Gulfstream Warns Pilots About Jet Design After Katz CrashAlan Levin and Thomas Black
Gulfstream jet pilots received notice from the company that a safety device designed to prevent accidents like the one that killed sports-franchise mogul Lewis Katz can be foiled in some circumstances.
The system is supposed to keep pilots from setting engines for takeoff power if control panels on the wings and tail are locked, Gulfstream told operators in an Aug. 18 letter obtained by Bloomberg News. Instead, it may be possible to add thrust “if proper unlock procedures are not followed,” it said.
The letter helps explain why Katz’s Gulfstream IV reached a speed of 190 miles (306 kilometers) an hour on the ground without lifting off as it tried to depart Bedford, Massachusetts, on May 31. It’s too early to determine if Gulfstream needs to modify its planes or pilots’ preflight procedures, said Steve Cass, a company spokesman.
“We’ll need to continue to get input and once we have sufficient input then we’ll decide if there’s any type of change that we need to make either to our procedures or to the aircraft itself,” Cass said by telephone. “I think it’s premature to make that conclusion right now.”
Gulfstream, a General Dynamics Corp. unit, has more than 2,000 aircraft in operation and all the company’s models have the gust-lock except for the G650, which uses different technology, he said.
Pilots are supposed to lock control panels on the wings and tail of the airplane when it’s parked at an airport to eliminate the risk of wind damage. Gulfstream’s flight manual requires pilots to switch off the gust-lock before starting the engines.
Four corporate pilots who have flown the Gulfstream IV said in interviews that they had all made the mistake of forgetting to switch off the gust-lock before starting the engines. They asked not to be identified because their employers don’t permit them to be interviewed.
While such an error wasn’t common, it was easy to forget to switch off the gust-lock in the proper sequence during the busy process of readying a plane for flight, they said.
When flight controls are held in position by the gust-lock mechanism, the nose of the airplane is forced down and liftoff is prevented even after the plane accelerates.
In the Katz crash, there was no evidence the cockpit crew attempted to check whether the control surfaces were working after starting the engines and taxiing to the runway, according to the U.S. National Transportation Safety Board’s review of the crash-proof flight data recorder.
Katz’s jet rolled down the 7,011-foot (2,136-meter) runway before sliding into a field, where it slammed into a gully and burst into flames. Katz and six others died.
The NTSB isn’t commenting on the accident beyond its previous statements and updates, Keith Holloway, a spokesman, said yesterday.
The Gulfstream notice reminded pilots to ensure they have switched off the gust-lock before starting the engines and to always check the flight controls before takeoff. The notice didn’t specifically reference the Katz crash.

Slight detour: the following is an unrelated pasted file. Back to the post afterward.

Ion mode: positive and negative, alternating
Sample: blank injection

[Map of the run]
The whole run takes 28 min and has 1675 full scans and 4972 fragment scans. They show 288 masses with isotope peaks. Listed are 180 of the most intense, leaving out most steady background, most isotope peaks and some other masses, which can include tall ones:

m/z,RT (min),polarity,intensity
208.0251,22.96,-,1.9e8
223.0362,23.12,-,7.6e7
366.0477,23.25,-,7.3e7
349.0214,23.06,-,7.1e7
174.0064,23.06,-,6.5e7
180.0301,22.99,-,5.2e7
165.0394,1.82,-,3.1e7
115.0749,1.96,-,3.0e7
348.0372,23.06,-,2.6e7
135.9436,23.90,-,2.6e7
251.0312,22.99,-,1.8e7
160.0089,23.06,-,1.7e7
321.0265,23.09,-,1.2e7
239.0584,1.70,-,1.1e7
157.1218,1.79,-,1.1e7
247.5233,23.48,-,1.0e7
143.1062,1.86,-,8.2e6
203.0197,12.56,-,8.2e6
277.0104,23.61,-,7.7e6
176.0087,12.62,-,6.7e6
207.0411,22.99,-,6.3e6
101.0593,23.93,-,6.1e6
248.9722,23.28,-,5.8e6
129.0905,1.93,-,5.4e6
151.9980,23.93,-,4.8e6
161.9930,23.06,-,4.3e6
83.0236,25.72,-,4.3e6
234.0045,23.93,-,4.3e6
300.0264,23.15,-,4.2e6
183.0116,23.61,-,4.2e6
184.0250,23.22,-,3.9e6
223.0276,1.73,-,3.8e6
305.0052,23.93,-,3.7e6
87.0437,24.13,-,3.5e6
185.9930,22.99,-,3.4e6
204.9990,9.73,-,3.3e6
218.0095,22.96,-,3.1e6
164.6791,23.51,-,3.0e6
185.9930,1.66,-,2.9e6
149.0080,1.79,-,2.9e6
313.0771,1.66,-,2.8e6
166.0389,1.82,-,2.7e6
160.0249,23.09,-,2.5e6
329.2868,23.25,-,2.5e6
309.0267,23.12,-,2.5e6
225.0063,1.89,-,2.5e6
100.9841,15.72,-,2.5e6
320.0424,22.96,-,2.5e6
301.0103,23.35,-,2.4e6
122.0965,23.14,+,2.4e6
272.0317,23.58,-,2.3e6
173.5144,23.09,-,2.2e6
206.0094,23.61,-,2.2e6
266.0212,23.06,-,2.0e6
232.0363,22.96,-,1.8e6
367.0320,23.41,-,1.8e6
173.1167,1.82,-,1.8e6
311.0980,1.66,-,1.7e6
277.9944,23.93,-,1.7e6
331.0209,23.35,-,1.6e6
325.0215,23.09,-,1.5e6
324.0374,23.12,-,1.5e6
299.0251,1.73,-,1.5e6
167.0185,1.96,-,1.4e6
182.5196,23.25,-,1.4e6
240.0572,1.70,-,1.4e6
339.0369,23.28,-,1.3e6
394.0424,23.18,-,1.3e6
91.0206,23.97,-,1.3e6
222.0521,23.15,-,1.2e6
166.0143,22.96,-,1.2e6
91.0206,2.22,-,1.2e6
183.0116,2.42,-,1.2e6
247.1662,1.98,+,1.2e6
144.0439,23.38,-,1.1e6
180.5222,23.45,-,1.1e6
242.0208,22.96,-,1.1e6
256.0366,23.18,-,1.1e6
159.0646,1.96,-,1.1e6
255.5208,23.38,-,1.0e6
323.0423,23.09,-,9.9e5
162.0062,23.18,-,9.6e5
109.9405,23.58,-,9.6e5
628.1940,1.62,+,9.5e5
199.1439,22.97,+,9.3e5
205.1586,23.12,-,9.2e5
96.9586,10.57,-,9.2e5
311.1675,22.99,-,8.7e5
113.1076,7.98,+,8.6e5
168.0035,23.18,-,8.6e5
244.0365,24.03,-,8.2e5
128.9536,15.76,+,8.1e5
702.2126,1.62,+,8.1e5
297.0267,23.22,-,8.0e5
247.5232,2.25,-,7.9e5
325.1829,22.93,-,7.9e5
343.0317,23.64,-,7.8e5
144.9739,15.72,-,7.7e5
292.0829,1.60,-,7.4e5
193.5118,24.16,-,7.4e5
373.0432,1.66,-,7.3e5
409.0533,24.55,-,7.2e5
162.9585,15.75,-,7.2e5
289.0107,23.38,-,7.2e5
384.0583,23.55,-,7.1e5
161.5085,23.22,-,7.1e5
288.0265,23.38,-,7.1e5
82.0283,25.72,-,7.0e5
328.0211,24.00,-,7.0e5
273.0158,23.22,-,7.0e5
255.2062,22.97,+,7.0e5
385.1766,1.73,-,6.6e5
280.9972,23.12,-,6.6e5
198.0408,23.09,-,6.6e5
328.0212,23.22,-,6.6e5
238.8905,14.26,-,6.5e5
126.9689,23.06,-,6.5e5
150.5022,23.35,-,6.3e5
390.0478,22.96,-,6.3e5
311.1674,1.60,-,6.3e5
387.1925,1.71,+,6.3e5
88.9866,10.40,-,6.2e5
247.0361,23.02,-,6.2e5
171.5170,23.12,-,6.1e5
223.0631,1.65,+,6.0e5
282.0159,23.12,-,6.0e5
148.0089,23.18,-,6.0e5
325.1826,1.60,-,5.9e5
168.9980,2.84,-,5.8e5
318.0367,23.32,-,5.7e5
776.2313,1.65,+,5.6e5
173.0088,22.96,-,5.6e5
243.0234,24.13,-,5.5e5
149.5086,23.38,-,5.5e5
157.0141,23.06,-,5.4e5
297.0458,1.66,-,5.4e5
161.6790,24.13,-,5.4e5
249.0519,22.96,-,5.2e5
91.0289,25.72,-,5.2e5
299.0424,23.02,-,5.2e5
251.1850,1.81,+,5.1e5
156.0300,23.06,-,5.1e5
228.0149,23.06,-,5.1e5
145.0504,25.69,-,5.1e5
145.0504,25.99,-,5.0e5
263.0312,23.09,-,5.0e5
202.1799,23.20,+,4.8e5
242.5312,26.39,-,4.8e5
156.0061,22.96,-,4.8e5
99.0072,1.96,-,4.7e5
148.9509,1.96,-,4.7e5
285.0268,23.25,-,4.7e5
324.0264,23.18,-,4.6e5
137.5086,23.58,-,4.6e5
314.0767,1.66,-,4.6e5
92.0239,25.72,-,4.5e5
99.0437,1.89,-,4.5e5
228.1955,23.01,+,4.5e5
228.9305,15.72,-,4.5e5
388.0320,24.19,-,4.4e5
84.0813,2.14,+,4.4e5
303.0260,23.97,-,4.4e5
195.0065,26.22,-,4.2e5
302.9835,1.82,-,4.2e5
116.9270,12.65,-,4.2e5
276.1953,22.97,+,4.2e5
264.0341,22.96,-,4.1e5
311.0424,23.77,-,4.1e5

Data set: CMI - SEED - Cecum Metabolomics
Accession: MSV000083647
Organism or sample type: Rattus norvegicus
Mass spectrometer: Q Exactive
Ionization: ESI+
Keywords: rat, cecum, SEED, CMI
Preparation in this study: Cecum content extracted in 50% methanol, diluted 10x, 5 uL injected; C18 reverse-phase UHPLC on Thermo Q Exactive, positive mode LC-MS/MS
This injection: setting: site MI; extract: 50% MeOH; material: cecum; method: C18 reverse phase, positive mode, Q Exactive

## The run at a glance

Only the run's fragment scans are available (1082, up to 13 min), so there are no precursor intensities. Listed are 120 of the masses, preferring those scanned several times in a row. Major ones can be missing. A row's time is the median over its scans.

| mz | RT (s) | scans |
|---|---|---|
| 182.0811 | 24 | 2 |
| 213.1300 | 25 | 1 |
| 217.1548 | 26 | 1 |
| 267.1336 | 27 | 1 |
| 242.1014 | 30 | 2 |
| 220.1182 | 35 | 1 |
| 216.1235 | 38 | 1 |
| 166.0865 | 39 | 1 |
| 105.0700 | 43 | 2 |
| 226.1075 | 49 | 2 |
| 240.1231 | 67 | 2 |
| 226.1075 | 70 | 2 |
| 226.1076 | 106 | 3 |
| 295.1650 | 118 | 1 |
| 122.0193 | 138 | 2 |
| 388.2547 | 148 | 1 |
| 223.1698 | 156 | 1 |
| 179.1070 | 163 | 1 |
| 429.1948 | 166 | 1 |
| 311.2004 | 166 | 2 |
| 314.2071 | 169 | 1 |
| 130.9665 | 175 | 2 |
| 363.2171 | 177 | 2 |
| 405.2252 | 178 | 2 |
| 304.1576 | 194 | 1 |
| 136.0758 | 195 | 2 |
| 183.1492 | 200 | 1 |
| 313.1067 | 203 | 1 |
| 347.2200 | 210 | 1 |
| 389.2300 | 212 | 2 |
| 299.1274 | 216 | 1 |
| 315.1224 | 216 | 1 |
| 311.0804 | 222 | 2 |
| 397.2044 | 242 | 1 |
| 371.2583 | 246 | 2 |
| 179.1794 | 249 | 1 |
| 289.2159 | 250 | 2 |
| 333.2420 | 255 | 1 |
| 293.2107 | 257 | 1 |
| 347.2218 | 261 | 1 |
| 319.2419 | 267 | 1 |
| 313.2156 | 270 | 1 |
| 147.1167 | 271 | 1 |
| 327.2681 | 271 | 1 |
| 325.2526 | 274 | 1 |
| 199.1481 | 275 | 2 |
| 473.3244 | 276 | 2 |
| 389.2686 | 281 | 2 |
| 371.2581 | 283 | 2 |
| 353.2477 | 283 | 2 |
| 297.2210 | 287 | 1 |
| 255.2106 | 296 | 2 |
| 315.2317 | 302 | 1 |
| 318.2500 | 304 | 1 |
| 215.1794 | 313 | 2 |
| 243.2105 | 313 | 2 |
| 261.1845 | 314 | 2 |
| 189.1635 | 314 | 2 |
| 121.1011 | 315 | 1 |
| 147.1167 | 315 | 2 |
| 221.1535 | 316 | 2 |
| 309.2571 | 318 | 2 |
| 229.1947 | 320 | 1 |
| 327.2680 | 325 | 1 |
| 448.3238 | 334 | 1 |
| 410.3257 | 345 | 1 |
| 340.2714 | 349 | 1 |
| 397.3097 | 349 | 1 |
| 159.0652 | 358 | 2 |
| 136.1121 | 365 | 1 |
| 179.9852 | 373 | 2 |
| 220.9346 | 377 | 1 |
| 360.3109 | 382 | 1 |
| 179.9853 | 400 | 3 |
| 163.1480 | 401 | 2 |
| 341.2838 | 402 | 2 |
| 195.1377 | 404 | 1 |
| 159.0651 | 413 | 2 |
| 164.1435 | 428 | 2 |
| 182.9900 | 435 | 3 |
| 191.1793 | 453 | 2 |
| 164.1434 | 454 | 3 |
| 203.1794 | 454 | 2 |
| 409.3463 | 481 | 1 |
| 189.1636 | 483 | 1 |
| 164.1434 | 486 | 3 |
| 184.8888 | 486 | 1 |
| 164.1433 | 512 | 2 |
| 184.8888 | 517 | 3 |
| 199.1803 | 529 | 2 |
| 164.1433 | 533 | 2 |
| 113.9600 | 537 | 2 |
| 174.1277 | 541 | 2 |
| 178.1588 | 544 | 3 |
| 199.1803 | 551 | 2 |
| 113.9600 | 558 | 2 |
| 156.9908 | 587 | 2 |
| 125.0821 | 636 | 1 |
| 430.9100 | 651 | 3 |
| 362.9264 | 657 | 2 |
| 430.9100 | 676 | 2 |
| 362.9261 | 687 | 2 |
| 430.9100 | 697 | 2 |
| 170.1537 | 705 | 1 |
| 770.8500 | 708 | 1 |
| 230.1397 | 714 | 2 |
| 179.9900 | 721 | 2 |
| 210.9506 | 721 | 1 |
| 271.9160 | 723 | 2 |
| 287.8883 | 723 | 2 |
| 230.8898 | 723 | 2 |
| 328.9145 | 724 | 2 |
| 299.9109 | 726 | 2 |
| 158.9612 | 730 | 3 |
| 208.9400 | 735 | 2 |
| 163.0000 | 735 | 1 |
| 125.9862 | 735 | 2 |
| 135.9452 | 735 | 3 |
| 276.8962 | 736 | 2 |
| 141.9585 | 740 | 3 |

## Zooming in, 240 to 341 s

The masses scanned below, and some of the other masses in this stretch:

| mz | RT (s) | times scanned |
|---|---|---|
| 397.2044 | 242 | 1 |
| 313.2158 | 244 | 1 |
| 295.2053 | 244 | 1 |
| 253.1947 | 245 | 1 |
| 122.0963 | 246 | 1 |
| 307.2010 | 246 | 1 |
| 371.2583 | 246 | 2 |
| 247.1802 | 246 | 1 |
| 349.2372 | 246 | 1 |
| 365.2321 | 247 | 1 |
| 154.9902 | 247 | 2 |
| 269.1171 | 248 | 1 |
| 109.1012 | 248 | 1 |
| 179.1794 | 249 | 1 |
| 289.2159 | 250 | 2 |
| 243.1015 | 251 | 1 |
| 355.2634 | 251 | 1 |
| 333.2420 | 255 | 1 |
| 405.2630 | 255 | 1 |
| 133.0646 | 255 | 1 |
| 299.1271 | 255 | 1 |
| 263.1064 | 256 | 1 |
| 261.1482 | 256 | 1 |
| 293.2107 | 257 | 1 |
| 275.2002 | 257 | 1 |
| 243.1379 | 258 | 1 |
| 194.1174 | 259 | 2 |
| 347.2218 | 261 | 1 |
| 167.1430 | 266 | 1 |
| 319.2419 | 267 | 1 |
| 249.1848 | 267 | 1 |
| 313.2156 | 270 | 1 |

The four pilots interviewed said that once the engines start driving the plane’s hydraulic system, which in turn moves the plane’s flight controls, it becomes difficult to release the gust-lock. It’s still possible to force the locking mechanism’s switch into the off position, they said.
If the gust-lock lever is in the on position, it limits engine power to slightly above idle, according to the plane’s manual.
None of the pilots said they knew it was possible to move the switch in a way that allowed takeoff power while retaining the lock on the flight control panels on the wing and tail. Gulfstream’s manuals don’t mention this scenario.
If pilots forget to switch off the gust-lock, Gulfstream’s flight manual advises shutting the engines down before releasing it, a time-consuming process.
In the Katz crash, the plane’s elevator, which raises and lowers the nose, was in a position “consistent” with being locked during the takeoff attempt, according to a preliminary report released June 13 by the NTSB.
The gust-lock lever was found in the off position in the wreckage, the NTSB said.
Gulfstream’s preflight procedures include several steps designed to prevent inadvertent gust-lock errors. In addition to guidance about how to turn the lock on and off, pilots are required to test the control surfaces each time they start the plane. Gulfstream also recommends pilots test the elevator again while accelerating on the runway.
The letter “is really to remind folks about that,” Cass said.
Katz, 72, had flown to Bedford to attend an event at the Concord, Massachusetts, home of Richard Goodwin and historian Doris Kearns Goodwin. Katz was a lawyer and businessman who once owned the New Jersey Nets basketball team, New Jersey Devils hockey team and ran a billboard company and parking-lot operator. He won control of the Philadelphia Inquirer newspaper and its sister publication at a court-ordered auction four days before the crash.
The other passengers were Susan Asbell, 67, of Cherry Hill, New Jersey; Marcella Dalsey, 59, of Williamstown, New Jersey, and Anne Leeds of Longport, New Jersey. A flight attendant, Teresa Ann Benhoff, 48, of Easton, Maryland, was also aboard.
The business jet was being flown by Captain James McDowell, 51, of Georgetown, Delaware, and co-pilot Michael De Vries, 45, of Marlton, New Jersey, according to the Middlesex County district attorney’s office.
Both pilots had more than 10,000 hours of flight experience, according to the NTSB.